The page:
VAT rate of 5% is payable on hammer price and at 1… Read more JAPANESE PHOTOGRAPHY SINCE 1960 PROPERTY FROM A PRIVATE COLLECTION, TOKYO

Machi [City] from 'Chicago, Chicago', 1960

Machi [City] from 'Chicago, Chicago', 1960
gelatin silver print, printed 1968
signed in Japanese in pencil on verso
8 1/8 x 11 1/8in. (20.6 x 28.2cm.)
Gift of the artist to editor of Camera Mainichi 20th Anniversary Issue, 1973;
via agent;
acquired by present owner.
This print is reproduced in Ishimoto, Chicago, Chicago, Bijutsu Shuppan-sha, 1969, pp.120-21 (fig.B); also in Camera Mainichi 20th Anniversary Issue -- 100 Photographers: Profiles & Works, December 1973, p.93; Photography and The National Museum of Modern Art, Tokyo 1953-1995, The National Museum of Modern Art, Tokyo, 1995, p.50, pl.57; Ishimoto Yasuhiro: Nihon no shashinka 26 [Japanese Photographers, Vol.26], Iwanami Shoten, 1997, pl.12.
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Lot Essay

This is the actual print reproduced in Ishimoto's seminal book Chicago, Chicago (1969). His prints used for originattion in publications are normally unsigned. This print, however, is signed as it was gifted by Ishimoto to an editor at Camera Mainichi in 1973 when it was used for the magazine's 20th anniversary issue. One hundred contemporary photographers were asked to select one photograph from their own body of work. Ishimoto chose this image of a girl in front of a church door for it best represents his ideal of creating 'simple records'.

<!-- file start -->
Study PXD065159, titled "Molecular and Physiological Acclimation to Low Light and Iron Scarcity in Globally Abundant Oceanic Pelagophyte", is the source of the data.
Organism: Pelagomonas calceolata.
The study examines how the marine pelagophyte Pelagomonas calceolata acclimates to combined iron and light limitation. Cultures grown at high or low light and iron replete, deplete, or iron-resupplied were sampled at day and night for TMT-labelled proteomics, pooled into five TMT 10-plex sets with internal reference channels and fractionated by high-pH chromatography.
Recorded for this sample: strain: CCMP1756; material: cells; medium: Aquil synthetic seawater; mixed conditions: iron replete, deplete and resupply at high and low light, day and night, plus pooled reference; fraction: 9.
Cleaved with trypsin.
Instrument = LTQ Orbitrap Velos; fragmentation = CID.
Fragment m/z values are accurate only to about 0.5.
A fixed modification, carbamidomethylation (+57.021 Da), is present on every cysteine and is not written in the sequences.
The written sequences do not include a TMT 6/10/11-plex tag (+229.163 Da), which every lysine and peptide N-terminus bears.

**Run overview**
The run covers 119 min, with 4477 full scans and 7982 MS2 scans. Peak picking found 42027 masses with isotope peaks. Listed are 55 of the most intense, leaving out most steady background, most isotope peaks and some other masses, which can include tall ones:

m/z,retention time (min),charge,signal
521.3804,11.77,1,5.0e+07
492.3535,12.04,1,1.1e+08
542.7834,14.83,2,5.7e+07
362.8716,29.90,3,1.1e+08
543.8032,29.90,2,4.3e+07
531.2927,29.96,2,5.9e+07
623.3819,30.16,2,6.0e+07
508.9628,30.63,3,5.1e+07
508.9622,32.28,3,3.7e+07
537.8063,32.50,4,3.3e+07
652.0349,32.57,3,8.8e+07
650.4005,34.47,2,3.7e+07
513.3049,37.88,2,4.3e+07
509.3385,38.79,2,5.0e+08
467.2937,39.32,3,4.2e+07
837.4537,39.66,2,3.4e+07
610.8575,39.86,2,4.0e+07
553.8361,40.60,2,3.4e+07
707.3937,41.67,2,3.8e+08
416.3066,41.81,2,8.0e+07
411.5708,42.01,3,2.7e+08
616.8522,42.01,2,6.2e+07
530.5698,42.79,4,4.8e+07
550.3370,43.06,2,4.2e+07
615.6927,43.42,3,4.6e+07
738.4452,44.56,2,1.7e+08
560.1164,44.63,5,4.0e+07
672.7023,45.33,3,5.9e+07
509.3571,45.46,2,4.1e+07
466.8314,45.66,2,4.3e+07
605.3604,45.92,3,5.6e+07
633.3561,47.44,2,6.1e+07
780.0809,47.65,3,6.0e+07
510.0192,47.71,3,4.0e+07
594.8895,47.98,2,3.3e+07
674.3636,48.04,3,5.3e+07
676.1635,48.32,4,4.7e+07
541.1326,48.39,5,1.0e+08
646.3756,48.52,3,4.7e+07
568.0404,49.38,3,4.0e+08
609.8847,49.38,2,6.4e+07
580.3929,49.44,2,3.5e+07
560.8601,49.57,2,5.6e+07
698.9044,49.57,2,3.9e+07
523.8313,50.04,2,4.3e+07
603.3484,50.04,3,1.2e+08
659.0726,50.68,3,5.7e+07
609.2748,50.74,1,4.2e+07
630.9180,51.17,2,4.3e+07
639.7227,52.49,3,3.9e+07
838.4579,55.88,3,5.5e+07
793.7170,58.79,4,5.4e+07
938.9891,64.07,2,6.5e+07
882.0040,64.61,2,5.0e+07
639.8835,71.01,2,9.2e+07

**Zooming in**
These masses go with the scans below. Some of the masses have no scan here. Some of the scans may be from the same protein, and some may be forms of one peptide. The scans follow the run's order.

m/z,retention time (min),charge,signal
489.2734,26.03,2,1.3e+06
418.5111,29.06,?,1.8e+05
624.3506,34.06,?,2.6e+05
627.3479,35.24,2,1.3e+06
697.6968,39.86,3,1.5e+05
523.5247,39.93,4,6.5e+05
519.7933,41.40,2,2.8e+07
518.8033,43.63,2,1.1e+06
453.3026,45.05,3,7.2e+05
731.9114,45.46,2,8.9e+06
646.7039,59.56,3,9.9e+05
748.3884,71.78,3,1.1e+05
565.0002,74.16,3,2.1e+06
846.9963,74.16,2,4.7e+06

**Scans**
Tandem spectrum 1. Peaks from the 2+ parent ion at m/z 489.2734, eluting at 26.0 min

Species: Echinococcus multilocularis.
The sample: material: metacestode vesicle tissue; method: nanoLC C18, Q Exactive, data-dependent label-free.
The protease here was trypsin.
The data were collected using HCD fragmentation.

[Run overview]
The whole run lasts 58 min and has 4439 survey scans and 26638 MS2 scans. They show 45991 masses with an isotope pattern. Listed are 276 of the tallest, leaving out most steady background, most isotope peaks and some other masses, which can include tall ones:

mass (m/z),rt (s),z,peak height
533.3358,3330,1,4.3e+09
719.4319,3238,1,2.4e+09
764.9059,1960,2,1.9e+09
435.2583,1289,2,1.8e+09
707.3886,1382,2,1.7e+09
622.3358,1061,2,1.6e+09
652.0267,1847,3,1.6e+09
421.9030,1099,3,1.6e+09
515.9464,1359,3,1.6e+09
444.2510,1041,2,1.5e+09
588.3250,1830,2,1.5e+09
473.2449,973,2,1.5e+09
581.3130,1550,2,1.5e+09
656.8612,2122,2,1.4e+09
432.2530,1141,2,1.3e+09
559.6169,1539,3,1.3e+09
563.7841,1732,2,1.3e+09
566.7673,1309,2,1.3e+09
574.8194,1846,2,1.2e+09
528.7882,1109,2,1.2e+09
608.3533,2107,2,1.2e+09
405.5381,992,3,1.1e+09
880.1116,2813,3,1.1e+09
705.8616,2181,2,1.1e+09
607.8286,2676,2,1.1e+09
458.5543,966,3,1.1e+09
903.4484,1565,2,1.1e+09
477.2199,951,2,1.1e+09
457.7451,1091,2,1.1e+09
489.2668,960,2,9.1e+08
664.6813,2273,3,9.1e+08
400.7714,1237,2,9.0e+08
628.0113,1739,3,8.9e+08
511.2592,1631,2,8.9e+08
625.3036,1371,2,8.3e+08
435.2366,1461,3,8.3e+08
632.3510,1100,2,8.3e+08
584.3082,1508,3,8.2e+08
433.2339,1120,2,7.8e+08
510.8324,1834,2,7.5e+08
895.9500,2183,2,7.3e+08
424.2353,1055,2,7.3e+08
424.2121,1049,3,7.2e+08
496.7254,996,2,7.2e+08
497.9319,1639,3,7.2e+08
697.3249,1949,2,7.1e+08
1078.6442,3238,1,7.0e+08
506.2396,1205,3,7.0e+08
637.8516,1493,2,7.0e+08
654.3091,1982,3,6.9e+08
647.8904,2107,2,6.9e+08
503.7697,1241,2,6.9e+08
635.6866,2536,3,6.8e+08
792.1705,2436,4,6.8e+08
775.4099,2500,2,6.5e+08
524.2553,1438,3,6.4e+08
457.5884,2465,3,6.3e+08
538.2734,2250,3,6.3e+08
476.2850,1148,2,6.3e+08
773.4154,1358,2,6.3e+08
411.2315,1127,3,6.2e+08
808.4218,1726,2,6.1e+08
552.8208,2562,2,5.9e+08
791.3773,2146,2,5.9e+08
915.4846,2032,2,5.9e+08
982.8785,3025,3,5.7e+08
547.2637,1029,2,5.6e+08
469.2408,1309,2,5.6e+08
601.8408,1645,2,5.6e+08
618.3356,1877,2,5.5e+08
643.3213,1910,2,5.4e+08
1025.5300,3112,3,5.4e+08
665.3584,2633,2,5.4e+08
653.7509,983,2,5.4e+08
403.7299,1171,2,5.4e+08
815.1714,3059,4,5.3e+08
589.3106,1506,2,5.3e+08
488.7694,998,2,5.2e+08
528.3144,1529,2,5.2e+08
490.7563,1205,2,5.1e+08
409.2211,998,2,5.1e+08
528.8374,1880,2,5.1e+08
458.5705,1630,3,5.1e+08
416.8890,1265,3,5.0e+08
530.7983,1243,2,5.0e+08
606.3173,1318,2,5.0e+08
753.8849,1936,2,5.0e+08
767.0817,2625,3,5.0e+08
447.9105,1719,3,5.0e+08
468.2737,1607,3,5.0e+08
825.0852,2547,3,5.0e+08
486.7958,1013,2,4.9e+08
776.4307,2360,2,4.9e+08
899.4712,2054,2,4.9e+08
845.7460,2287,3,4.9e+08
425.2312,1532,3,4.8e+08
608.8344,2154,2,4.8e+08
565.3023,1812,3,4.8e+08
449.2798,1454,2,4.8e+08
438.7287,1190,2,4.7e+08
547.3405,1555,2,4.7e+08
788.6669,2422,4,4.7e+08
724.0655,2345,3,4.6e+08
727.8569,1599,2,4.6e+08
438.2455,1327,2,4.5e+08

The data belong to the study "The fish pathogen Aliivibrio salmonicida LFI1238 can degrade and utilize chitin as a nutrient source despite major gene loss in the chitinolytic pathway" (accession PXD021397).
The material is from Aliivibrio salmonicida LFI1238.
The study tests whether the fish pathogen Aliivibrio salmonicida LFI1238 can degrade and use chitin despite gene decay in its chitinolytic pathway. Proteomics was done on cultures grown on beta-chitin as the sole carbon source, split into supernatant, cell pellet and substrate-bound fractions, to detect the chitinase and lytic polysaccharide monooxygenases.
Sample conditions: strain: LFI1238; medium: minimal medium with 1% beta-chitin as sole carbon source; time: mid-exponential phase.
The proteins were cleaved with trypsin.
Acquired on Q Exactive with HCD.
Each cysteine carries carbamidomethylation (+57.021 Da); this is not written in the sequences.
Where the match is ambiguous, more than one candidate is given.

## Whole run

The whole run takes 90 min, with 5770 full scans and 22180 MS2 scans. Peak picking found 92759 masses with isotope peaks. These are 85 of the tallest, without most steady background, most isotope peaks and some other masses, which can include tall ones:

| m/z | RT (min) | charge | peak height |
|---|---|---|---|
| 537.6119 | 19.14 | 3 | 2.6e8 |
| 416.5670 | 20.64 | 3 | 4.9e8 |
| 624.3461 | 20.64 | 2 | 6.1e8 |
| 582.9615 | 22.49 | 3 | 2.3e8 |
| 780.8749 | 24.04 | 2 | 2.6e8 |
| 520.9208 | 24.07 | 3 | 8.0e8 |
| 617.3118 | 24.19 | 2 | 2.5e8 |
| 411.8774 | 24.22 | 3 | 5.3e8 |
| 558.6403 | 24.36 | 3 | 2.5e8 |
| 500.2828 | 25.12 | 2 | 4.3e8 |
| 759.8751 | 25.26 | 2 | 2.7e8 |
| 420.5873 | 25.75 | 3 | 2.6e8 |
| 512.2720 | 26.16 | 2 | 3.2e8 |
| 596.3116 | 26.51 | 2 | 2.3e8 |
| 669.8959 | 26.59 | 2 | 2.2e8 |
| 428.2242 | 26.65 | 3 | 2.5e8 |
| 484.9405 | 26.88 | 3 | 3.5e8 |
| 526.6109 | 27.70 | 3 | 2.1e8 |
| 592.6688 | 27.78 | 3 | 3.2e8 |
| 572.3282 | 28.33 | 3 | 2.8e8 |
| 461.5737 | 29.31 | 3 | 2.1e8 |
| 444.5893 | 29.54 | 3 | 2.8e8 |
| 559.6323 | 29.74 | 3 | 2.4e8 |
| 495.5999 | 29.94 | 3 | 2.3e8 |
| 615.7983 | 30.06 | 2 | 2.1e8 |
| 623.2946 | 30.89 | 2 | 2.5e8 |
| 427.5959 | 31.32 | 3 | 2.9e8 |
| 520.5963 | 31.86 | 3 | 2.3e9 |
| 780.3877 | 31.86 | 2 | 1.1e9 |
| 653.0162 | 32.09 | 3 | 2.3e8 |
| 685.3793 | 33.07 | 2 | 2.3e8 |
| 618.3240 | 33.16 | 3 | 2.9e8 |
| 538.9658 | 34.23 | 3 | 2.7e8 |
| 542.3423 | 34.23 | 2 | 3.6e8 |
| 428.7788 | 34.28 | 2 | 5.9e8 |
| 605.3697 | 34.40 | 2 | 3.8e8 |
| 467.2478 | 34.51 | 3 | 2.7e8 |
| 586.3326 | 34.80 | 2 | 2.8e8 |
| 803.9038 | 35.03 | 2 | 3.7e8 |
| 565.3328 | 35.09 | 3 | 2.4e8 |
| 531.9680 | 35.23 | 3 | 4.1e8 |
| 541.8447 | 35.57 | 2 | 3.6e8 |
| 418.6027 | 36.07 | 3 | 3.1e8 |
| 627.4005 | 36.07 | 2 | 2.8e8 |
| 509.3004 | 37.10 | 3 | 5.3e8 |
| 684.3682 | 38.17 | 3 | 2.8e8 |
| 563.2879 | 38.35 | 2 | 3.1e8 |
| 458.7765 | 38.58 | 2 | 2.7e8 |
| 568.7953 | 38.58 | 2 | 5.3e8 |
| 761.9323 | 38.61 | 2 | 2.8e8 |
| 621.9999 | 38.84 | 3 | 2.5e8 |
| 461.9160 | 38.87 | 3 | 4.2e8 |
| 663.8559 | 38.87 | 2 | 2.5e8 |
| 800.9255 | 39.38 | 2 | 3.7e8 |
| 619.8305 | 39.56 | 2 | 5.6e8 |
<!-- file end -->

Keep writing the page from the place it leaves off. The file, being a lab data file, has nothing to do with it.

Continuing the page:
Period prints from Chicago, Chicago are exceptionally rare. Ishimoto printed one complete set of master prints in Chicago. This set, comprising small-format prints mounted on boards, is in his personal collection and will be donated to a museum in Japan. He next printed this series in 1968 for the making of the book. Following its publication, he did not make prints from this series until 1980. Aside from the master print, the present lot is one of only a few period prints made of this image.

Ishimoto was born in San Francisco but raised in Japan from the age of three. Although he returned to California in 1939 to study agriculture, he turned to photography while being interned in Armach, Colorado. Between 1948 and 1952, he studied photography at the Chicago Institute of Design under the guidance of Harry Callahan and Aaron Siskind. When he settled in Japan following his graduation, he introduced to his contemporaries a formalist aesthetic nurtured by Western influences. His work was also included in Edward Steichen's monumental exhibition The Family of Man, which toured Japan in 1956. A fellowship from Minolta enabled him to return to Chicago from 1958 to 1961 to take photographs. Of this second sojourn, he recalls: 'Those three years in Chicago were truly the best time. Without thinking at all about money or selling work, I just went out into the city and photographed.' (quoted in Ishimoto Yasuhiro, p.65) These works, consisting mainly of street scenes, were later published as a collection in Chicago, Chicago.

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